[​IMG]
     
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  13. mczak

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    The claim was that they'd support anything else than atomic add with floats...
     
  14. silent_guy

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    I understand what you're getting at, but I don't think maintaining the 4-cycle instruction cadence is necessary.

    Today's SIMD can be filled with one warp only (as long as there are CU external data fetches). But if they simply increase that number from 1 to 2, they could ping-pong between those two warps and no changes to the compiler would be strictly necessary. Since Nvidia needs that too, I don't think that's a huge problem?
     
  15. ToTTenTranz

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    Interview with Chris Hook, with some more info on power consumption:



    Vega Nano - 150W TGP (total graphics power = GPU + Memory)
    Vega 56 - 165W TGP
    Vega 64 - 220W TGP

    He claims power consumption will vary with the complexity of the game being run. Maybe this means Vega drivers will have FRTC enabled by default, as part of Enhanced Sync.
    I have to say I really like FRTC. In my Crossfire setup and using a 74FPS FRTC (in a 40-75Hz Freesync monitor), I sometimes get to save over 300W (at the wall) with no discernible loss in performance.


    For Vega 64, the TGP<TDP difference is 75W, and for Vega 56 the difference is 45W (this much is being spent on power conversion, active fan and I/O?..)
    I guess the Nano should be a sub-200W TDP card, maybe with the same 175W as its predecessor.
     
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  16. CarstenS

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    Remember Polaris and GPU-z (not the tool's fault!) reports of power consumption, where in fact it was only the GPU, not the whole card. The difference was quite substantial. With Vega and the memory inclucded in this figure, differences will be smaller, but there nonetheless.
     
  17. Entropy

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    GP106 boost: 1706MHz (1060 6GB)
    GP107 boost: 1392MHz (1050Ti)
    1706/1392= 1.226 or rounded to two significant digits 23% higher clocks for the GP106

    Numbers this time taken from nVidias own site.
     
  18. ToTTenTranz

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    And this is TSMC's 16FF+ (GP106) vs. Samsung's 14LPP (GP107). Although GlobalFoundries' 14LPP (Polaris & Vega) is technically the same implementation as Samsung's, it's still a different foundry in a different place, so there could be some differences there, too.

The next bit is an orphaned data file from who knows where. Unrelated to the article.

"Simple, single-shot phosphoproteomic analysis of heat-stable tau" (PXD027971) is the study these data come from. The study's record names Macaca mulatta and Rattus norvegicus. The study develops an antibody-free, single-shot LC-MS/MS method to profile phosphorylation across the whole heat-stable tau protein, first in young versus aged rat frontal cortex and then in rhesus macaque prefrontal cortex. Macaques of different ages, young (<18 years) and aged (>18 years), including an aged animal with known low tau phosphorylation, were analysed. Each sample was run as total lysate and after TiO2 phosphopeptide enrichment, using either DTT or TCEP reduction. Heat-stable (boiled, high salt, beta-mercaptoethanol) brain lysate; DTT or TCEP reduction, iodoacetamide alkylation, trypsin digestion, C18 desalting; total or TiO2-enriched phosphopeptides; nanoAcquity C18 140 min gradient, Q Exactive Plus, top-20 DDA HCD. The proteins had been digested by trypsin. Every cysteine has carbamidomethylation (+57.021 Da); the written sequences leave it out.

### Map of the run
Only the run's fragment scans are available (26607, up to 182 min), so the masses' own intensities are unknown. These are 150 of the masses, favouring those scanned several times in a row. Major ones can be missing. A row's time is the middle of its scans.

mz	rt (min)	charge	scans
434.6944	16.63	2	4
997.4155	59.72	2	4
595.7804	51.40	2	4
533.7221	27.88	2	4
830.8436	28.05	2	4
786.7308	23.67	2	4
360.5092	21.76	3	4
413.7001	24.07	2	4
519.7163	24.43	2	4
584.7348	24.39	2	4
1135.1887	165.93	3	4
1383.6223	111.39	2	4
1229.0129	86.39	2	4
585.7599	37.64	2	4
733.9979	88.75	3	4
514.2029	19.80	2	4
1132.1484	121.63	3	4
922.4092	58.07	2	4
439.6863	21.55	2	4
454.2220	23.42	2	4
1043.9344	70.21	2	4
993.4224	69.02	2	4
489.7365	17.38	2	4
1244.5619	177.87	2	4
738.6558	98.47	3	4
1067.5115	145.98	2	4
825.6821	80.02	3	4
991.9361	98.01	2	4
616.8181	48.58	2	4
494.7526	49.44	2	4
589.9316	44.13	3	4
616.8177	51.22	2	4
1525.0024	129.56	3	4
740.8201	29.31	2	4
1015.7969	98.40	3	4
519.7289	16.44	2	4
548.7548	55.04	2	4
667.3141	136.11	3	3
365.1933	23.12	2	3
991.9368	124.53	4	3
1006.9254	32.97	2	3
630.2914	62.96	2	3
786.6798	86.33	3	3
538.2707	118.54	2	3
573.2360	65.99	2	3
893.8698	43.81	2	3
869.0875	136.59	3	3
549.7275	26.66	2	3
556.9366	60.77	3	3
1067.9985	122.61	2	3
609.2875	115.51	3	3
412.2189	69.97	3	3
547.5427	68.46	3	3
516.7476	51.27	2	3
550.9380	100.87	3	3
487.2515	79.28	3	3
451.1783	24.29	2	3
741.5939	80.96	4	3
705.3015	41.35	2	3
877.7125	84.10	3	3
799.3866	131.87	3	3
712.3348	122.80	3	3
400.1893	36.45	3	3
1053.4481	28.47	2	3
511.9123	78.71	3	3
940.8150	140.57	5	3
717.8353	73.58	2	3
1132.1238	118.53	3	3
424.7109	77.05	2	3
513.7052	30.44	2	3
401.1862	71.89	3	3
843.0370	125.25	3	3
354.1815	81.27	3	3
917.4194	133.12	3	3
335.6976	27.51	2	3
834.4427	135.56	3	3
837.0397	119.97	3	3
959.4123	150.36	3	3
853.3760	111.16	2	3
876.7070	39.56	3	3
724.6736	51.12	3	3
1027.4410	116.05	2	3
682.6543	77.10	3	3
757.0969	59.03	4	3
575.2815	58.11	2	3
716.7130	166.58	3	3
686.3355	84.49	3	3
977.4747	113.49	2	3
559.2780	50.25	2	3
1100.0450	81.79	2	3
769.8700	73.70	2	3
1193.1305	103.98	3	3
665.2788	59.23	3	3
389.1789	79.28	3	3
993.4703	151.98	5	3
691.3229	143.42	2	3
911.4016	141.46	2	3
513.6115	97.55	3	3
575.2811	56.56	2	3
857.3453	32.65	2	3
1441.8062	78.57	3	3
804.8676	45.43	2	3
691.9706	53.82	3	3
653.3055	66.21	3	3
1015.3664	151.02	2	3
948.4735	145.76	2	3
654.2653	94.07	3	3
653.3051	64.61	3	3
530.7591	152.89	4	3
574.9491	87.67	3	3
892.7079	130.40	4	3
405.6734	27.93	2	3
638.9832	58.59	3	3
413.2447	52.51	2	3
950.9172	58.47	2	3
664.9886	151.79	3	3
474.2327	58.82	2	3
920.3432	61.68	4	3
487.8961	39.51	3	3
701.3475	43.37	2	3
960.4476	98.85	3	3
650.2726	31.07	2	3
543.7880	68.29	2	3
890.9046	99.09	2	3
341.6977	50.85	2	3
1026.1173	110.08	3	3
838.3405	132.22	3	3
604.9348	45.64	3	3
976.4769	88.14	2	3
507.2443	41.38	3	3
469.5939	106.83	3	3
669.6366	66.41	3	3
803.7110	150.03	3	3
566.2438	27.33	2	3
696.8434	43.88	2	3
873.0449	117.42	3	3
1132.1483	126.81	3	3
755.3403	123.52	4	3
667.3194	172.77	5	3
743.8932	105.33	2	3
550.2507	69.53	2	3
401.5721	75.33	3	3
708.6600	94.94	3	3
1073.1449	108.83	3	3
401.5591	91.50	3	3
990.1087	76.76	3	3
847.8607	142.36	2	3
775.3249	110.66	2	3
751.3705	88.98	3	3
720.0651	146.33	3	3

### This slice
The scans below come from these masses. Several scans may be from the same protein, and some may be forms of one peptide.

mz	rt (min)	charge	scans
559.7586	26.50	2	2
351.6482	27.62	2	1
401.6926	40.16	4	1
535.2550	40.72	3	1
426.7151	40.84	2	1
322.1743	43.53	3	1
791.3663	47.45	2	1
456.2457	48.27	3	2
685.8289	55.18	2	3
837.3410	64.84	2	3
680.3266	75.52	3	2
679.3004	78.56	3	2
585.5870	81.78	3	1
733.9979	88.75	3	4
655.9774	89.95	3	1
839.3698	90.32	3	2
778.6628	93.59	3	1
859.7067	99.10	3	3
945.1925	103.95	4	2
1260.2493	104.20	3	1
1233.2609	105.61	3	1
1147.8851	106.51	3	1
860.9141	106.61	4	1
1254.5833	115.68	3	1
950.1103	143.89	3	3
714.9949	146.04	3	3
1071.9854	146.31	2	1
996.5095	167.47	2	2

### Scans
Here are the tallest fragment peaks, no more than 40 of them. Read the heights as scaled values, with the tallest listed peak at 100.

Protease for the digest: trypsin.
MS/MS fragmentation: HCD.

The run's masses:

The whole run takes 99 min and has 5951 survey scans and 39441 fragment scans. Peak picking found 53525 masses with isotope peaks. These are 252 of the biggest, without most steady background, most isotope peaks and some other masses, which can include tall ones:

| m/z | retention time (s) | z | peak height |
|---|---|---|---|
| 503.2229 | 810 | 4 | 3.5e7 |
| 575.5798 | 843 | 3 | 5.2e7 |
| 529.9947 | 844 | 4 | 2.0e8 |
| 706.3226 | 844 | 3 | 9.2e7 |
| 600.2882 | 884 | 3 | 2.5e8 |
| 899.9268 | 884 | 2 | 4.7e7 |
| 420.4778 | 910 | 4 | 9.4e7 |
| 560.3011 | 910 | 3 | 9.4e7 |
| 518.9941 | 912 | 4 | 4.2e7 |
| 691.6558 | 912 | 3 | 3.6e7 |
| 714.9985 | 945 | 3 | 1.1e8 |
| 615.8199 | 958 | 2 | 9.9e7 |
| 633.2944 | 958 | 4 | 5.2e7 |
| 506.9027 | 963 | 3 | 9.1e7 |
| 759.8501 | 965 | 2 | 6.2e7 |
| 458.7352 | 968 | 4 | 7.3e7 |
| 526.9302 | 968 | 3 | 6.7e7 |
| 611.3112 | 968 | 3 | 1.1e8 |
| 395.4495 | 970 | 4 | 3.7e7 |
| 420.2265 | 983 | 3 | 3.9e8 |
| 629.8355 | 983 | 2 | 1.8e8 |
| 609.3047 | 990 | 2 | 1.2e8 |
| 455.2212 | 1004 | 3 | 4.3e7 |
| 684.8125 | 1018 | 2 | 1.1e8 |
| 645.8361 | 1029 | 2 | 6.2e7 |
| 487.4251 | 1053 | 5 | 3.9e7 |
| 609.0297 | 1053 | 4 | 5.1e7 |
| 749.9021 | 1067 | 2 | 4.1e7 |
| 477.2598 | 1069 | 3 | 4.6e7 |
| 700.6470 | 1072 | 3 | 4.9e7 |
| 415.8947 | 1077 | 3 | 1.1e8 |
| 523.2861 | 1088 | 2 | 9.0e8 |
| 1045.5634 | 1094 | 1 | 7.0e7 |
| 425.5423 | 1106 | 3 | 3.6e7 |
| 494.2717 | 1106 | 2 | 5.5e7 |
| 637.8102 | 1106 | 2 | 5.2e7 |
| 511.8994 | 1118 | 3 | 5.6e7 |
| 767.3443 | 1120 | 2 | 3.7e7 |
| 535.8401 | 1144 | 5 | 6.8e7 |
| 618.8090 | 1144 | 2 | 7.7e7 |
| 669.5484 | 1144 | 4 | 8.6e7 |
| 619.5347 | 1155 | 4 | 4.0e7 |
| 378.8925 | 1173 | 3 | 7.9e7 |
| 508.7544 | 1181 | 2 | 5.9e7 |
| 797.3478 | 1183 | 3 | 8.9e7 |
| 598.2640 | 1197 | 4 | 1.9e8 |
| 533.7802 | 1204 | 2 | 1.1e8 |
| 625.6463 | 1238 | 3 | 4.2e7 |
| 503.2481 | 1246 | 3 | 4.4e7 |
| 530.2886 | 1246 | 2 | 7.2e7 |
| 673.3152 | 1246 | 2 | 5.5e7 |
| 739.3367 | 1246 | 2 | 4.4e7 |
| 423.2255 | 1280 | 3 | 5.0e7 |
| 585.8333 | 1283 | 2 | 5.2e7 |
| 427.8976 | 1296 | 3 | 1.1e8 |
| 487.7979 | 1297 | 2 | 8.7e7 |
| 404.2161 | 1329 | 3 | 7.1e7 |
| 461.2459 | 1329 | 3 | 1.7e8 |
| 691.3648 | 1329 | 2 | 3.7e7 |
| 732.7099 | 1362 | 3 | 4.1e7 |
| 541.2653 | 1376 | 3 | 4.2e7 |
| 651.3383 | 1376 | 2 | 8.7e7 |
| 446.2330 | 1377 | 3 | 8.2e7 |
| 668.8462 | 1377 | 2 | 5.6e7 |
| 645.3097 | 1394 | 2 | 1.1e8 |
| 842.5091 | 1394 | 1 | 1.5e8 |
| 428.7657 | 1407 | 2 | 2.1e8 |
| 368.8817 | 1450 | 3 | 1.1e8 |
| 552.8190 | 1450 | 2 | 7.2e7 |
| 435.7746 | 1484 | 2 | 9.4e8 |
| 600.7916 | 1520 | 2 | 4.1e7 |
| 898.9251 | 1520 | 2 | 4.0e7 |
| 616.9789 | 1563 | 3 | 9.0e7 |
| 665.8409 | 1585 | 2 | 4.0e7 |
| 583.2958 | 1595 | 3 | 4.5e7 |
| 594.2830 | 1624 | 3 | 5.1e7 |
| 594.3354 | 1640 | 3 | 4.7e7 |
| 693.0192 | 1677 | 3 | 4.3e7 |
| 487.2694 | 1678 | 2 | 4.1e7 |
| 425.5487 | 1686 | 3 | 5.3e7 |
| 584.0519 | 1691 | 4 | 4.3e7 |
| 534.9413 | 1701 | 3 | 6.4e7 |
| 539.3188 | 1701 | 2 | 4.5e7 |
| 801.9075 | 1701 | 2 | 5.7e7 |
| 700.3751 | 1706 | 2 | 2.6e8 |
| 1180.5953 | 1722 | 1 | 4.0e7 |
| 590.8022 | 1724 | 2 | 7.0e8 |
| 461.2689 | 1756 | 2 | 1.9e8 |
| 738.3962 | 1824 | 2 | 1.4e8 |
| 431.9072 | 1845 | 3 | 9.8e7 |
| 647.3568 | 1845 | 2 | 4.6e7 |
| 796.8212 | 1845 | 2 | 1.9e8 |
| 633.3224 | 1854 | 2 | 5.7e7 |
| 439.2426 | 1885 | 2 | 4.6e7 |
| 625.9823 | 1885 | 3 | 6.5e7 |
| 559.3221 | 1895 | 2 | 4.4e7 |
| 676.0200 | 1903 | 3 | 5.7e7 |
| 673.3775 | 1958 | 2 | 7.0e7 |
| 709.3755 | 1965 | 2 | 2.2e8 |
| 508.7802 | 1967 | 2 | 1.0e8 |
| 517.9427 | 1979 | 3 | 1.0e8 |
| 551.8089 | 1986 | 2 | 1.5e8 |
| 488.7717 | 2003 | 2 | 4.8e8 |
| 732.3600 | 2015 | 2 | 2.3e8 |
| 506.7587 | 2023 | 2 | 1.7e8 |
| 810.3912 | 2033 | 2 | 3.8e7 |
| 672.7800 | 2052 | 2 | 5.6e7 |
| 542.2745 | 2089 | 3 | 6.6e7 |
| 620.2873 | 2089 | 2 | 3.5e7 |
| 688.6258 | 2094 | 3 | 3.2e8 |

In the end, we still have no idea what's coming from TSMC out of that GF payout. Maybe Ryzen+Vega APUs?
     
  19. seahawk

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    I was comparing 1050ti to RX560, where the 1050ti still enjoys a healthy advantage over the RX560.
     
  20. 3dilettante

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    They could as long as instruction issue latency does not drop below execution cycle count. They would have to touch something else.
    There's some measures like forwarding or rearranging operand fetch that could help cover a number of gaps, and at least with the probably delayed register writeback forwarding is already involved in covering for the trailing edge of the current pipeline.

    I've seen some commentary here, and also in places like GPUOpen about flaws in AMD's code generation choices. Is a new compiler necessarily a bad thing?

    I'm not convinced at this point that having instruction latency is an intractable, unsolved, or substantially difficult problem.

    GCN's tidy execution loop strikes me as being trapped in a local minimum. It affects too many architectural parameters to be easily changed, and simultaneously they cannot be adjusted without impacting it and each other.

    GFX9 increases vmcnt by 4x, with the extra two bits placed at the end of the representation to maintain backwards compatibility.
    Vega strives to maintain binary compatibility in other ways. Its old FP16 instruction encoding is maintained for the pre-GFX9 semantics, although those are now renamed as legacy operations. The new FP16 instructions that mostly mirror the old ones inherited their name, which the LLVM patch notes are rather caustic about describing.

    It's what AMD's VLIW GPUs did. The minimum occupancy for basic throughput per SIMD was two wavefronts, an A and B.
    There were some interesting games that could be played with passing register values or allocating within the register file, but they were potentially complex.
    GCN upped it to 4, but since the CU was the new basis it was able to drop it to 1 per SIMD.